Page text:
ReplyDelete

Post a Comment

Popular posts from this blog

28 February 1155: In Celebration of Henry the Young King's Birthday

On the pages of his Chronicon Geoffrey, prior of Vigeois, described in meticulous detail how young Henry packed as much repentance into his deathbed as he could before he passed away.  Geoffrey left nothing unsaid. The hair shirt, bed of ashes, halter around neck, Bernard, bishop of Agen administering the last rites, and many other men of religion … all was there to ‘draw the readers attention away from the affairs of this world to those of the next’. Of course, Geoffrey, a man of religion himself, must have seen young Henry’s untimely passing as a divine punishment. But there were other voices who disagreed with that of the prior. Thomas de Agnellis, for example, in his sermon claimed that as the Young King’s sad retinue was toiling over the jolly sunbathed hills and dales of Aquitaine, it became the focus for many miracles. The rumors of the late king’s sainthood began to circulate. The monasteries pillaged by him shortly before his death- as it happened some of the most sacred shri…

The History of William Marshal on the War of 1183. Part I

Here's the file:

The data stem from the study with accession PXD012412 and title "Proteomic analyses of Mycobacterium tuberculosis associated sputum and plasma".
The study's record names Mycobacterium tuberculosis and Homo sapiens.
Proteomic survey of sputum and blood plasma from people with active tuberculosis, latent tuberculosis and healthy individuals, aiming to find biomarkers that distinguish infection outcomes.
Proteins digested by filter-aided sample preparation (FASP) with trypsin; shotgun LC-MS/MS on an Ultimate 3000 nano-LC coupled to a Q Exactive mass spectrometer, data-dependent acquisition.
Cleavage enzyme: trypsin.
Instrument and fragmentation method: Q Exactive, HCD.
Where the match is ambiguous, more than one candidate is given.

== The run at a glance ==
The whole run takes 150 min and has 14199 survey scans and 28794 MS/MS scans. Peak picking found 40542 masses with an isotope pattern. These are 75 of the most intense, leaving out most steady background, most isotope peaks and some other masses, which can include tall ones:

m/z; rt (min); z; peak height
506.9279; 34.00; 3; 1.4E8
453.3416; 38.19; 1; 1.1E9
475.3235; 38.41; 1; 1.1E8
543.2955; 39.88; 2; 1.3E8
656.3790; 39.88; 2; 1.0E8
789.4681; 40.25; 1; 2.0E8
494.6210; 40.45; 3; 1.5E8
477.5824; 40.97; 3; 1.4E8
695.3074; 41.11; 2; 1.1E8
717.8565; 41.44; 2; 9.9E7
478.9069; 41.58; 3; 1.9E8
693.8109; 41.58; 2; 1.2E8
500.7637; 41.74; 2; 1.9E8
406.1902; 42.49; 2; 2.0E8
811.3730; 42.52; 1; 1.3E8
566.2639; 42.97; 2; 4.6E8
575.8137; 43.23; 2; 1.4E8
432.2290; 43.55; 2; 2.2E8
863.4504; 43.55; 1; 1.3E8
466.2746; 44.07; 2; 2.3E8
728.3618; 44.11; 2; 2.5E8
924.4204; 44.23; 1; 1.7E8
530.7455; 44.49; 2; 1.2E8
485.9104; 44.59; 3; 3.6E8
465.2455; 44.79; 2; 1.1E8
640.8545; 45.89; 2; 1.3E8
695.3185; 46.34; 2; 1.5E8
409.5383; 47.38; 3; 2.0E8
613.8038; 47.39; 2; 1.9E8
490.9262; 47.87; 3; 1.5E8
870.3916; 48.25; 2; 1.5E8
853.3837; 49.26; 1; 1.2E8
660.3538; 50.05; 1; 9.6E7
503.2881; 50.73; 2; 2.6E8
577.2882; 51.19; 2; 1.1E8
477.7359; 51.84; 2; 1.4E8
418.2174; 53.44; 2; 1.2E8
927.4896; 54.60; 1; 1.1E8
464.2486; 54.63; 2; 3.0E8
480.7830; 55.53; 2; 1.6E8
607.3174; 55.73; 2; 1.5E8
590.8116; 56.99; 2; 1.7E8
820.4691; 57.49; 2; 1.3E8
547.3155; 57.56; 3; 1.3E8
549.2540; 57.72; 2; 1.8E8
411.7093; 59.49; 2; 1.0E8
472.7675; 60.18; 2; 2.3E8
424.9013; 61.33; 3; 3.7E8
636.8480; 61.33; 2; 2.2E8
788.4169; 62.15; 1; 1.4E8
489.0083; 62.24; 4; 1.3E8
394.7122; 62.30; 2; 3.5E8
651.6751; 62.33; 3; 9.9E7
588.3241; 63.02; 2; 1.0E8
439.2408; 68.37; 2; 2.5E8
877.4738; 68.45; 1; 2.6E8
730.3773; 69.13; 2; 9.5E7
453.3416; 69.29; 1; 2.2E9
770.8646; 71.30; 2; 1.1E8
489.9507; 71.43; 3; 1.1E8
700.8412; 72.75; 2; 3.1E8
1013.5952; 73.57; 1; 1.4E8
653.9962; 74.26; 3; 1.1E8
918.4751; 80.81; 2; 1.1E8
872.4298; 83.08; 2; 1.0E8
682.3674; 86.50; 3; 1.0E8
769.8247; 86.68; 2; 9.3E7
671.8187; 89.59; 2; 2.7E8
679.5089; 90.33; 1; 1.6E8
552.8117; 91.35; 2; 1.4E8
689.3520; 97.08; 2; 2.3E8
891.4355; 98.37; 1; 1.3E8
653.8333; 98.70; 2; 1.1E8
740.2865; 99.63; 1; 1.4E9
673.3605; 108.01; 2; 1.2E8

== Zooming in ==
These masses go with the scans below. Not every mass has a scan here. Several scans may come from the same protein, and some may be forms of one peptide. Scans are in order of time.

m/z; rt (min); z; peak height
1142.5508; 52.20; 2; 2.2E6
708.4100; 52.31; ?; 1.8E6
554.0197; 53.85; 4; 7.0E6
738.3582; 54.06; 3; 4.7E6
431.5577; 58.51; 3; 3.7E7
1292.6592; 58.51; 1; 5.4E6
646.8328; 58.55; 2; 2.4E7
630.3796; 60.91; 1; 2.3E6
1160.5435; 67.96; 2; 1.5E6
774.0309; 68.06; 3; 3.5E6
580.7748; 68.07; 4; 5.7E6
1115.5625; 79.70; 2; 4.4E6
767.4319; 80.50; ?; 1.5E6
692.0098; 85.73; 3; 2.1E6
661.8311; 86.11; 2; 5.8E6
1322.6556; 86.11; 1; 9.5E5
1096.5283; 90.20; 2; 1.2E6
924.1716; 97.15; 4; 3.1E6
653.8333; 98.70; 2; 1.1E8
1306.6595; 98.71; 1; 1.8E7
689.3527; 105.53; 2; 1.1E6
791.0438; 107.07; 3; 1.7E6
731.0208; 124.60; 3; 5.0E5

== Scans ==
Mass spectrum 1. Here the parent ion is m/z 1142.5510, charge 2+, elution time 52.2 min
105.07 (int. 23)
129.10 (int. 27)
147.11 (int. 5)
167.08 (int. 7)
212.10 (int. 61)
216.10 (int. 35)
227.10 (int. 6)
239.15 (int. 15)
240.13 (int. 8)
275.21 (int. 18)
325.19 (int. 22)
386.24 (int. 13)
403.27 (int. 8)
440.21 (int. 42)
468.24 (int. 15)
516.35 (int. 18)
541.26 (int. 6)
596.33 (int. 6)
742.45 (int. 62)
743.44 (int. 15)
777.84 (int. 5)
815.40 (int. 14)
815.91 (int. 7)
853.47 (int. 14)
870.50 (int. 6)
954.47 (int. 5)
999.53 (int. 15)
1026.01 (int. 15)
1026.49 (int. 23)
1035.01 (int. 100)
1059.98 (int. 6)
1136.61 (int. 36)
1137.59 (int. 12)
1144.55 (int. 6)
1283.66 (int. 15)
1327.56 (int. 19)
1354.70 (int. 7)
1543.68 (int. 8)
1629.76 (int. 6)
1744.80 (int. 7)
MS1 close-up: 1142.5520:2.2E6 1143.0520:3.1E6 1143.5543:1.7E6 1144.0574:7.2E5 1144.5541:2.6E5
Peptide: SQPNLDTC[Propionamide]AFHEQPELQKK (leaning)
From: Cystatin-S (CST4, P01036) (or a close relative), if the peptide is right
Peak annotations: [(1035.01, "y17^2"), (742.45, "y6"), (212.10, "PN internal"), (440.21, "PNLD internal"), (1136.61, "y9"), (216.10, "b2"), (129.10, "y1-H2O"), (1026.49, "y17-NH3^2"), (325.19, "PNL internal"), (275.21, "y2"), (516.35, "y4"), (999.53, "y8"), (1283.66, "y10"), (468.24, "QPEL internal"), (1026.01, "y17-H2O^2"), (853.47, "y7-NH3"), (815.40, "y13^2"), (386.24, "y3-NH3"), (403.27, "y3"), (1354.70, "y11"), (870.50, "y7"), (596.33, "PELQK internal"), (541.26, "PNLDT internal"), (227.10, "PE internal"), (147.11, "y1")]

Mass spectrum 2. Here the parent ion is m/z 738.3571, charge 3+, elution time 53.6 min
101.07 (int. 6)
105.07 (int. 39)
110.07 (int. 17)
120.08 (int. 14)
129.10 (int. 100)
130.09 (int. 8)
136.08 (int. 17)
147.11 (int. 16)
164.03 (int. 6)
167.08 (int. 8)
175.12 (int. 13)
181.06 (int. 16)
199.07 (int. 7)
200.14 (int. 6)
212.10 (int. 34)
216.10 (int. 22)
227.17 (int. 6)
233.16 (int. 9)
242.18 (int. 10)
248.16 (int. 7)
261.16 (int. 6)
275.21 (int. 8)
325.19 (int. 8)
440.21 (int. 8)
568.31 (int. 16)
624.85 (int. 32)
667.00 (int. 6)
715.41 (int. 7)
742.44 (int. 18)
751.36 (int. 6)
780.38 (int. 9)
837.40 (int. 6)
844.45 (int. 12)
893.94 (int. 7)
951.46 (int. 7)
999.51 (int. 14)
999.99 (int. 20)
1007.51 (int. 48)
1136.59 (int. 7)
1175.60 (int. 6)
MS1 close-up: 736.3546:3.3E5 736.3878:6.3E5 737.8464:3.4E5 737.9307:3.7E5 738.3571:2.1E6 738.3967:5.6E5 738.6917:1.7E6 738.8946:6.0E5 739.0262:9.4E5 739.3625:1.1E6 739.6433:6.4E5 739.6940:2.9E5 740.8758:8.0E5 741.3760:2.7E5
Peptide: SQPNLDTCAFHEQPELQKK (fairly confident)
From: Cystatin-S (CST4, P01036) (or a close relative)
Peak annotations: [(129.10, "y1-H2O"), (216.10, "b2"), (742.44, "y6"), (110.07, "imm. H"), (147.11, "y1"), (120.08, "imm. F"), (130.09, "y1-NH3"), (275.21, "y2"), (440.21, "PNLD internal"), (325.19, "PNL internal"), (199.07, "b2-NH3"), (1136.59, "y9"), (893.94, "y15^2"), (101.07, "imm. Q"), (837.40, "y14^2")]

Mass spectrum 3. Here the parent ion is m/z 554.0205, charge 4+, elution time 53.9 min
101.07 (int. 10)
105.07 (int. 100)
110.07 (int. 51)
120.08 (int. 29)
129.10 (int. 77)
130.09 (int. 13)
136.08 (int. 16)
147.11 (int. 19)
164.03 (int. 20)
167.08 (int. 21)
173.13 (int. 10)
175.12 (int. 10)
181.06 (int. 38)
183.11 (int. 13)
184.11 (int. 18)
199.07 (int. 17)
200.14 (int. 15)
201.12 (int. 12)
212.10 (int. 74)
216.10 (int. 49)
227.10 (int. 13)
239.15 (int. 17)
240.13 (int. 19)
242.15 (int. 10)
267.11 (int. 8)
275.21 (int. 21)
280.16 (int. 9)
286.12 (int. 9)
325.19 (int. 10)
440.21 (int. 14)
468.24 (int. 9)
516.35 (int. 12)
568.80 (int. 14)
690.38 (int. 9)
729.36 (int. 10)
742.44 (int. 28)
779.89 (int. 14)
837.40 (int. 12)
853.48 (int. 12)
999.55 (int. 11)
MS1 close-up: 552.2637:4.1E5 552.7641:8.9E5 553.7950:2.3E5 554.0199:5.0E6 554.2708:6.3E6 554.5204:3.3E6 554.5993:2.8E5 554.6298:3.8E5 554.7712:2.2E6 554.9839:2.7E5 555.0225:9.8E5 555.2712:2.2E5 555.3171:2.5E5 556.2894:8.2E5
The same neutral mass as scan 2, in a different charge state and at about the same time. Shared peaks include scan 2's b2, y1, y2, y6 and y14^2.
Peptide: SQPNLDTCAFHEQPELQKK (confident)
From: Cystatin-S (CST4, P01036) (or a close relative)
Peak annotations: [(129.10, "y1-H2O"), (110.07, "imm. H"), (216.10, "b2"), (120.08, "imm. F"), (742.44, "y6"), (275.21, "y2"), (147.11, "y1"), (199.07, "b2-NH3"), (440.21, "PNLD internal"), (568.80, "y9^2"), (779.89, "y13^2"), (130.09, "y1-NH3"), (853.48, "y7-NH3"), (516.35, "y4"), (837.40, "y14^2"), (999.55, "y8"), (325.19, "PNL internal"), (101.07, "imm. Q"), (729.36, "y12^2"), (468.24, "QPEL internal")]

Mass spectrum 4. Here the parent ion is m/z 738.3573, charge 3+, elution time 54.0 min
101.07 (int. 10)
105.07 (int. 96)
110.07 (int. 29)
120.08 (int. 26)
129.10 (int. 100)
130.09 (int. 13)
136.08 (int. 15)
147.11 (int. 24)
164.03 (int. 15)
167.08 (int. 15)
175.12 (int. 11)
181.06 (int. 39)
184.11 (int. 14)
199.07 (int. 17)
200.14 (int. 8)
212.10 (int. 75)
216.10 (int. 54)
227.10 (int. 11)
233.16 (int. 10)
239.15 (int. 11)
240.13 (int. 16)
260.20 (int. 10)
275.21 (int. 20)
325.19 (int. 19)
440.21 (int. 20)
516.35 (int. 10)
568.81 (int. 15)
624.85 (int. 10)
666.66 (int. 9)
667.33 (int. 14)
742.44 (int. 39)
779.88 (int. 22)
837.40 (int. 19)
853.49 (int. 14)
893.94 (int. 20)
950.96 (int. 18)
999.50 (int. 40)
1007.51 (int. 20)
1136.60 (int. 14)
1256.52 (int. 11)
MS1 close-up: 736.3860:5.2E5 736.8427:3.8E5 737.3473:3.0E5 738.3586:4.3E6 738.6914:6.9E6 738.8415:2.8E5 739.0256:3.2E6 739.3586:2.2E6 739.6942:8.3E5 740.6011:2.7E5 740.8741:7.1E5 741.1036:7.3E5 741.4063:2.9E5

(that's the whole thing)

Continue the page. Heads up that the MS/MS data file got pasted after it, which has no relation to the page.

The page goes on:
The anniversary of Henry the Young King's untimely passing is fast approaching and though I have discussed the surrounding events many times here, on the blog, I have never focused solely on the version introduced by one John, the author of the History of William Marshal. If we are believe to him, this is what happened in the spring of 1183 and these are the roots of the conflict that broke out between the Angevins, the conflict in which brothers stood against each other, and sons stood against father (following the translation by Nigel Bryant):

'(...) the following Lent saw conflict between the three brothers. The Young King and his brother Count Geoffrey, lord of Brittany, angrily left their father, offended and enraged that their brother, the count of Poitiers, with their father's backing, had made so bold as to wage war on the highest nobles of that land and to treat them most unjustly. They'd complained to the Young King and declared that they would sooner serve hi…

14 June 1170. Henry’s First Coronation

On 14 June 1170, Henry II had his son Henry [since then called the Young King] crowned king of England at Westminster, with Rogerof Pont-l’Eveque, Archbishop of York performing the act instead of the exiled Archbishop of Canterbury, Thomas Becket. Four English bishops assisted at the ceremony. These were Hugh of Durham, Gilbert of London, Jocelyn of Salisbury and Walter of Rochester. The Norman bishops present were Henry of Bayeux and Giles of Evreux. By crowning his eldest surviving son in his own lifetime Henry II followed the continental tradition, which had worked out for French and German kings. The king wanted to avoid future disputes over the succession. The coronation enraged Thomas Becket and renewed the long-lasting dispute over primacy betweenCanterbury andYork. The Archbishop of Canterbury reminded that it was the traditional right of the archbishop ofCanterbury, and not the archbishop ofYork, to perform coronations. In his turn, Archbishop Roger evoked Pope Gregory the Gr…